Concomitant use of TROXYCA ER with CYP3A4 inducers or discontinuation of an CYP3A4 inhibitor could decrease oxycodone plasma concentrations, decrease opioid efficacy or, possibly, lead to a withdrawal syndrome in a patient who had developed physical dependence to oxycodone. When using TROXYCA ER with CYP3A4 inducers or discontinuing CYP3A4 inhibitors, monitor patients closely at frequent intervals and consider increasing the opioid dosage if needed to maintain adequate analgesia or if symptoms of opioid withdrawal occur [see Drug Interactions (7)].
The use of TROXYCA ER in patients with acute or severe bronchial asthma in an unmonitored setting or in the absence of resuscitative equipment is contraindicated.
Patients with Chronic Pulmonary Disease: TROXYCA ER-treated patients with significant chronic obstructive pulmonary disease or cor pulmonale, and those with a substantially decreased respiratory reserve, hypoxia, hypercapnia, or pre-existing respiratory depression are at increased risk of decreased respiratory drive including apnea, even at recommended dosages of TROXYCA ER [see Warnings and Precautions (5.2)].
Elderly, Cachectic, or Debilitated Patients: Life-threatening respiratory depression is more likely to occur in elderly, cachectic, or debilitated patients because they may have altered pharmacokinetics or altered clearance compared to younger, healthier patients [see Warnings and Precautions (5.2)].
Monitor such patients closely, particularly when initiating and titrating TROXYCA ER and when TROXYCA ER is given concomitantly with other drugs that depress respiration [see Warnings and Precautions (5.2, 5.5)]. Alternatively, consider the use of non-opioid analgesics in these patients.
Cases of adrenal insufficiency have been reported with opioid use, more often following greater than one month of use. Presentation of adrenal insufficiency may include non-specific symptoms and signs including nausea, vomiting, anorexia, fatigue, weakness, dizziness, and low blood pressure. If adrenal insufficiency is suspected, confirm the diagnosis with diagnostic testing as soon as possible. If adrenal insufficiency is diagnosed, treat with physiologic replacement doses of corticosteroids. Wean the patient off of the opioid to allow adrenal function to recover and continue corticosteroid treatment until adrenal function recovers. Other opioids may be tried as some cases reported use of a different opioid without recurrence of adrenal insufficiency. The information available does not identify any particular opioids as being more likely to be associated with adrenal insufficiency.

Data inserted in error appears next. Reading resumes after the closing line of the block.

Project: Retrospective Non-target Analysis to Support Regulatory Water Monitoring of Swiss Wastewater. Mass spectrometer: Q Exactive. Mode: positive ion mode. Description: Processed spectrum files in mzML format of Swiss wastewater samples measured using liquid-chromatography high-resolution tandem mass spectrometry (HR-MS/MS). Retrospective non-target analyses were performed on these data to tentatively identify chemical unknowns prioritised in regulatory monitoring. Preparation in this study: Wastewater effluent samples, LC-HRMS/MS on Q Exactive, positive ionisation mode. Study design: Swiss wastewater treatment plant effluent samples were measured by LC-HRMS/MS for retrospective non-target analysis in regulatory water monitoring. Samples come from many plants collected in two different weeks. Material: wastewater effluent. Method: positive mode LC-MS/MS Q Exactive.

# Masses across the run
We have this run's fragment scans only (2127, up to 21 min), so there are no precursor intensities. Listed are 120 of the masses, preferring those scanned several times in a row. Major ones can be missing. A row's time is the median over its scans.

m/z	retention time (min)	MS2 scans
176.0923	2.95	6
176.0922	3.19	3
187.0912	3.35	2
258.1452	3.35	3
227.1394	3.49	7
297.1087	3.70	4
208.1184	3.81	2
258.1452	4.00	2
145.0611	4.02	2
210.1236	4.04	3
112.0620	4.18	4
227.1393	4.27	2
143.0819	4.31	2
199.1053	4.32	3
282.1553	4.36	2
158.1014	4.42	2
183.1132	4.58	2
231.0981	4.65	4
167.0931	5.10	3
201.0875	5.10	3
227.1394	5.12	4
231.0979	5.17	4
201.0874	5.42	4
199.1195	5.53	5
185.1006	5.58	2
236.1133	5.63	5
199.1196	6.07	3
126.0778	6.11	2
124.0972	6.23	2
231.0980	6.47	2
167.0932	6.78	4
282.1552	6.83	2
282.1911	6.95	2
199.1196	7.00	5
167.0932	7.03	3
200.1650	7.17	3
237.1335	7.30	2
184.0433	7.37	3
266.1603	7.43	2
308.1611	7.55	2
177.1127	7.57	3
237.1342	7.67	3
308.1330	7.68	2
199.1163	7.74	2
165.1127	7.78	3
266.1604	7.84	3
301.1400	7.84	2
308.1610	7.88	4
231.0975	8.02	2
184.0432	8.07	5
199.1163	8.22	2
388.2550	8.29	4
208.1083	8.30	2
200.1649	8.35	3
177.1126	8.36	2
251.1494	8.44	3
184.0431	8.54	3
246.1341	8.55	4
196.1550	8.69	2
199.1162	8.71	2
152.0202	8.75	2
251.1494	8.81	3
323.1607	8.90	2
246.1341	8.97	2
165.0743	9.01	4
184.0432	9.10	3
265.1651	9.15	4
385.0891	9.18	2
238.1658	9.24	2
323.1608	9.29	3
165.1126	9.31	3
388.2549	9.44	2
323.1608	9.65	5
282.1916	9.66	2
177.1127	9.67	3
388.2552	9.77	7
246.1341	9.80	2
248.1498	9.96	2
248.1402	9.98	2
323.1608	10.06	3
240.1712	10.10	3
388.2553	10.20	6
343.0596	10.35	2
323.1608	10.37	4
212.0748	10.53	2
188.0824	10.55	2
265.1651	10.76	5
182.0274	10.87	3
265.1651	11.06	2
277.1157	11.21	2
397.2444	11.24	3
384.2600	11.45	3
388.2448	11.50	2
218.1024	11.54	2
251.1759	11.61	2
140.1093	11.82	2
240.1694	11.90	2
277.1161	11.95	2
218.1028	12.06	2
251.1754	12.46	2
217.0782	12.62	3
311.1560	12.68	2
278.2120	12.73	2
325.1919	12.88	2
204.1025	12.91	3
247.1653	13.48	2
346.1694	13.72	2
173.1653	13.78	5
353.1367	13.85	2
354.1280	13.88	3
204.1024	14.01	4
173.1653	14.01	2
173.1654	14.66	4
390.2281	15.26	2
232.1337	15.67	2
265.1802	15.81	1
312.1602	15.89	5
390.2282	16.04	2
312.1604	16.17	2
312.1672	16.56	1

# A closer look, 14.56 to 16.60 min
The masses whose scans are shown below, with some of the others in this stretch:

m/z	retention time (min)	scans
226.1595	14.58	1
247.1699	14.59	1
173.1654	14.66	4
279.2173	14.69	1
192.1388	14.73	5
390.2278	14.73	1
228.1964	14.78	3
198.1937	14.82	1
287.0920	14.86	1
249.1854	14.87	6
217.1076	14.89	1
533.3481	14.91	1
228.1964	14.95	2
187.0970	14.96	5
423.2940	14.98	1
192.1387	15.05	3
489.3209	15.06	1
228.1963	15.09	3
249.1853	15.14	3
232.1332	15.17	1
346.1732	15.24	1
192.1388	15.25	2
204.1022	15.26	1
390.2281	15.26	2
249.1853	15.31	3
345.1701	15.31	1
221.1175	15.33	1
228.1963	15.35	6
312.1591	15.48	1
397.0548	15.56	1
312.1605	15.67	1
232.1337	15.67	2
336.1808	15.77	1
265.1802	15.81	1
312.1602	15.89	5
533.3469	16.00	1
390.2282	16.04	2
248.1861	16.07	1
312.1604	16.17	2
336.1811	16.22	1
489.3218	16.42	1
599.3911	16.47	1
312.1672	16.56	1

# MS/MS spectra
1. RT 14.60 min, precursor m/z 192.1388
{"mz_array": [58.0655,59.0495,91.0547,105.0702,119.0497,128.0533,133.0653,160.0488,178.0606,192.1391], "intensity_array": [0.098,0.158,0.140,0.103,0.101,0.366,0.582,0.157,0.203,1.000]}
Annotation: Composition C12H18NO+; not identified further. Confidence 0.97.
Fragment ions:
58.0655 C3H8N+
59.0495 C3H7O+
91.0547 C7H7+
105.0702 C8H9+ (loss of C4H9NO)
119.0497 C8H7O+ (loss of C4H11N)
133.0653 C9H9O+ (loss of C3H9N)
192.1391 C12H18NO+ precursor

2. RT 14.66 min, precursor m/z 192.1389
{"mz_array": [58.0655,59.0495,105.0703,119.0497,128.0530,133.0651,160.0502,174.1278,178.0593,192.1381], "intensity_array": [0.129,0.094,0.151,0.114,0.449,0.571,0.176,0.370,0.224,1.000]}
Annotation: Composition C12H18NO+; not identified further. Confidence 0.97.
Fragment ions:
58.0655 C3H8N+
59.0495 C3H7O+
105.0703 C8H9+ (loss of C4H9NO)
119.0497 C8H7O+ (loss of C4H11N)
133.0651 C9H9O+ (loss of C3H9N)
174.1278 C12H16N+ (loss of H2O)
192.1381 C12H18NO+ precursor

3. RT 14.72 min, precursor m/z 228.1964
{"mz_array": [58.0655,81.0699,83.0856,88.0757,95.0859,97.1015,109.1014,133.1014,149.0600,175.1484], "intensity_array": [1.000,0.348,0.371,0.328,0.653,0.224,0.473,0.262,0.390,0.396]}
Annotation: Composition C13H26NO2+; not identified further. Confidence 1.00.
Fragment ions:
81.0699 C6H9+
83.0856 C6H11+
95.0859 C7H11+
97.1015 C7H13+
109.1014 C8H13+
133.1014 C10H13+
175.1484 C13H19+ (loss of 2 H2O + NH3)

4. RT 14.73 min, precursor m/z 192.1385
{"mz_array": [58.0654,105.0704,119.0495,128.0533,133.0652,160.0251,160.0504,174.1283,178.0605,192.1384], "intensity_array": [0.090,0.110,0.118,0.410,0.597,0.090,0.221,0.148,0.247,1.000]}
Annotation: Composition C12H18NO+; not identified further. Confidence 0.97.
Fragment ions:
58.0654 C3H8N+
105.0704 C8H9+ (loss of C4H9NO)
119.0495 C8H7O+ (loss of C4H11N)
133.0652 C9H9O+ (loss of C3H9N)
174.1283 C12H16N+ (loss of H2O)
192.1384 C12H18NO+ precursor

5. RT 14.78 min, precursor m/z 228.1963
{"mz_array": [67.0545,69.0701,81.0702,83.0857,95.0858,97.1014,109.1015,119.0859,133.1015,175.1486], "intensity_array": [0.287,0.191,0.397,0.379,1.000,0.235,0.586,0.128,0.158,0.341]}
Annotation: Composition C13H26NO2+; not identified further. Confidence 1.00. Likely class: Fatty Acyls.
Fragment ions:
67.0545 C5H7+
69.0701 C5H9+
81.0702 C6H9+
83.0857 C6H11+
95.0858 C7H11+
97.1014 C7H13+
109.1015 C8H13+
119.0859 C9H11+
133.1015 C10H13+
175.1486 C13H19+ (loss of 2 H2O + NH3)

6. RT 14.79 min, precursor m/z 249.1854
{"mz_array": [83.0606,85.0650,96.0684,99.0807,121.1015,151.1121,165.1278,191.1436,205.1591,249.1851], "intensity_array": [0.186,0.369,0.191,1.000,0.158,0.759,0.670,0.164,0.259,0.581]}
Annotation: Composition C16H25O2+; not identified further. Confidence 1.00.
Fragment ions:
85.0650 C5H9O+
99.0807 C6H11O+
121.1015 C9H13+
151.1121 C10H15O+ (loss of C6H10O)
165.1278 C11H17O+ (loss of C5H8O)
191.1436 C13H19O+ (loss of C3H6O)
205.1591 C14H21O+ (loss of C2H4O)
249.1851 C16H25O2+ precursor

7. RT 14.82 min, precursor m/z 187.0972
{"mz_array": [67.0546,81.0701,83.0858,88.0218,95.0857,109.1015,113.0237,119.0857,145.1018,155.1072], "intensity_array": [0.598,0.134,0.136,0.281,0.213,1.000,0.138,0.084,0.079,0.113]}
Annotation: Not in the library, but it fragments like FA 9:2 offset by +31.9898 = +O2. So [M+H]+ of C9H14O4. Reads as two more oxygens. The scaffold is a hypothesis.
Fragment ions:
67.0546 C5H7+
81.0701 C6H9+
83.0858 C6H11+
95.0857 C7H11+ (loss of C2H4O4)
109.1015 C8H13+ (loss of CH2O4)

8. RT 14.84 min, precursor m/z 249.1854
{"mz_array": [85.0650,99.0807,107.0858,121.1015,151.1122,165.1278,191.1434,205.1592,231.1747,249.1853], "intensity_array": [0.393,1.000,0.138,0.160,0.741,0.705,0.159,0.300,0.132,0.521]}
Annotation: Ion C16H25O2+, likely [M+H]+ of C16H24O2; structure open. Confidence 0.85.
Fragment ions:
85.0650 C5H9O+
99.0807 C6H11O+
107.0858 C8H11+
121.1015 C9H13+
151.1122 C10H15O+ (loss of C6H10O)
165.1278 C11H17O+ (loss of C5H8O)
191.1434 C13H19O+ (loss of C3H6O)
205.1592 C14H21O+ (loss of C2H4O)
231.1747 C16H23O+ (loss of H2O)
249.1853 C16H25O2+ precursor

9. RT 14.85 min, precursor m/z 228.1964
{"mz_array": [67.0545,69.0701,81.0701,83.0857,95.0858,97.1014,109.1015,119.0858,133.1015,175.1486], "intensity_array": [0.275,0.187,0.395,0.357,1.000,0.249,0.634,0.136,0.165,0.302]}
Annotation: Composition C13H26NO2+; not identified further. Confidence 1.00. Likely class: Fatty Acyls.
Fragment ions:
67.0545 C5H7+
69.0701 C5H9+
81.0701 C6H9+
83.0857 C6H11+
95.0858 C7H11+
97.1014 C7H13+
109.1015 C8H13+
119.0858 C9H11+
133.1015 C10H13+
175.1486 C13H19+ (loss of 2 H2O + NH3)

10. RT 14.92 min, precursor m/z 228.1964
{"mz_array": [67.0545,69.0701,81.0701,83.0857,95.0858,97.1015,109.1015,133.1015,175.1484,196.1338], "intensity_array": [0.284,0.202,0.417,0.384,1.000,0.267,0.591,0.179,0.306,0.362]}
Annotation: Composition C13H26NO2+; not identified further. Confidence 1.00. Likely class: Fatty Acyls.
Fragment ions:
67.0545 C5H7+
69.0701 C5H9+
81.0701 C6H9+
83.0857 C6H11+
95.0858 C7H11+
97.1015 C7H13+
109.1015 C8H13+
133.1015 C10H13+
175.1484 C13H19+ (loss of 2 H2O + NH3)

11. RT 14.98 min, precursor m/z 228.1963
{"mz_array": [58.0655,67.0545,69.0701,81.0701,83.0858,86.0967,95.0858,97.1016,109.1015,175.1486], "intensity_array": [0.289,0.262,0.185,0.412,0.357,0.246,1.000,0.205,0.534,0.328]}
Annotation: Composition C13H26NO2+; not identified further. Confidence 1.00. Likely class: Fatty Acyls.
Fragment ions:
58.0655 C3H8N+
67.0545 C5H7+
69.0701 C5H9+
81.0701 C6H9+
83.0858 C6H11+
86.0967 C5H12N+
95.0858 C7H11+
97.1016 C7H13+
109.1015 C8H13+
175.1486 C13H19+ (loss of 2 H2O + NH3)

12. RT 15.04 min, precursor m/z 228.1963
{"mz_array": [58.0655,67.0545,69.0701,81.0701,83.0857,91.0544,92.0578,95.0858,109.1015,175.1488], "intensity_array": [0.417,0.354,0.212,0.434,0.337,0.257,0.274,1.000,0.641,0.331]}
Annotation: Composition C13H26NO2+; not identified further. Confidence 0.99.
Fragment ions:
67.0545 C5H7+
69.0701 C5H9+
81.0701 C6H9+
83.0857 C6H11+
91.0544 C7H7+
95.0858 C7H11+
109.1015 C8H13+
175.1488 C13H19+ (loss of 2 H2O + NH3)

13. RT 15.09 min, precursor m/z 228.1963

TROXYCA ER may cause severe hypotension including orthostatic hypotension and syncope in ambulatory patients. There is an increased risk in patients whose ability to maintain blood pressure has already been compromised by a reduced blood volume or concurrent administration of certain CNS depressant drugs (e.g., phenothiazines or general anesthetics) [see Drug Interactions (7)]. Monitor these patients for signs of hypotension after initiating or titrating the dosage of TROXYCA ER. In patients with circulatory shock, TROXYCA ER may cause vasodilation that can further reduce cardiac output and blood pressure. Avoid the use of TROXYCA ER in patients with circulatory shock.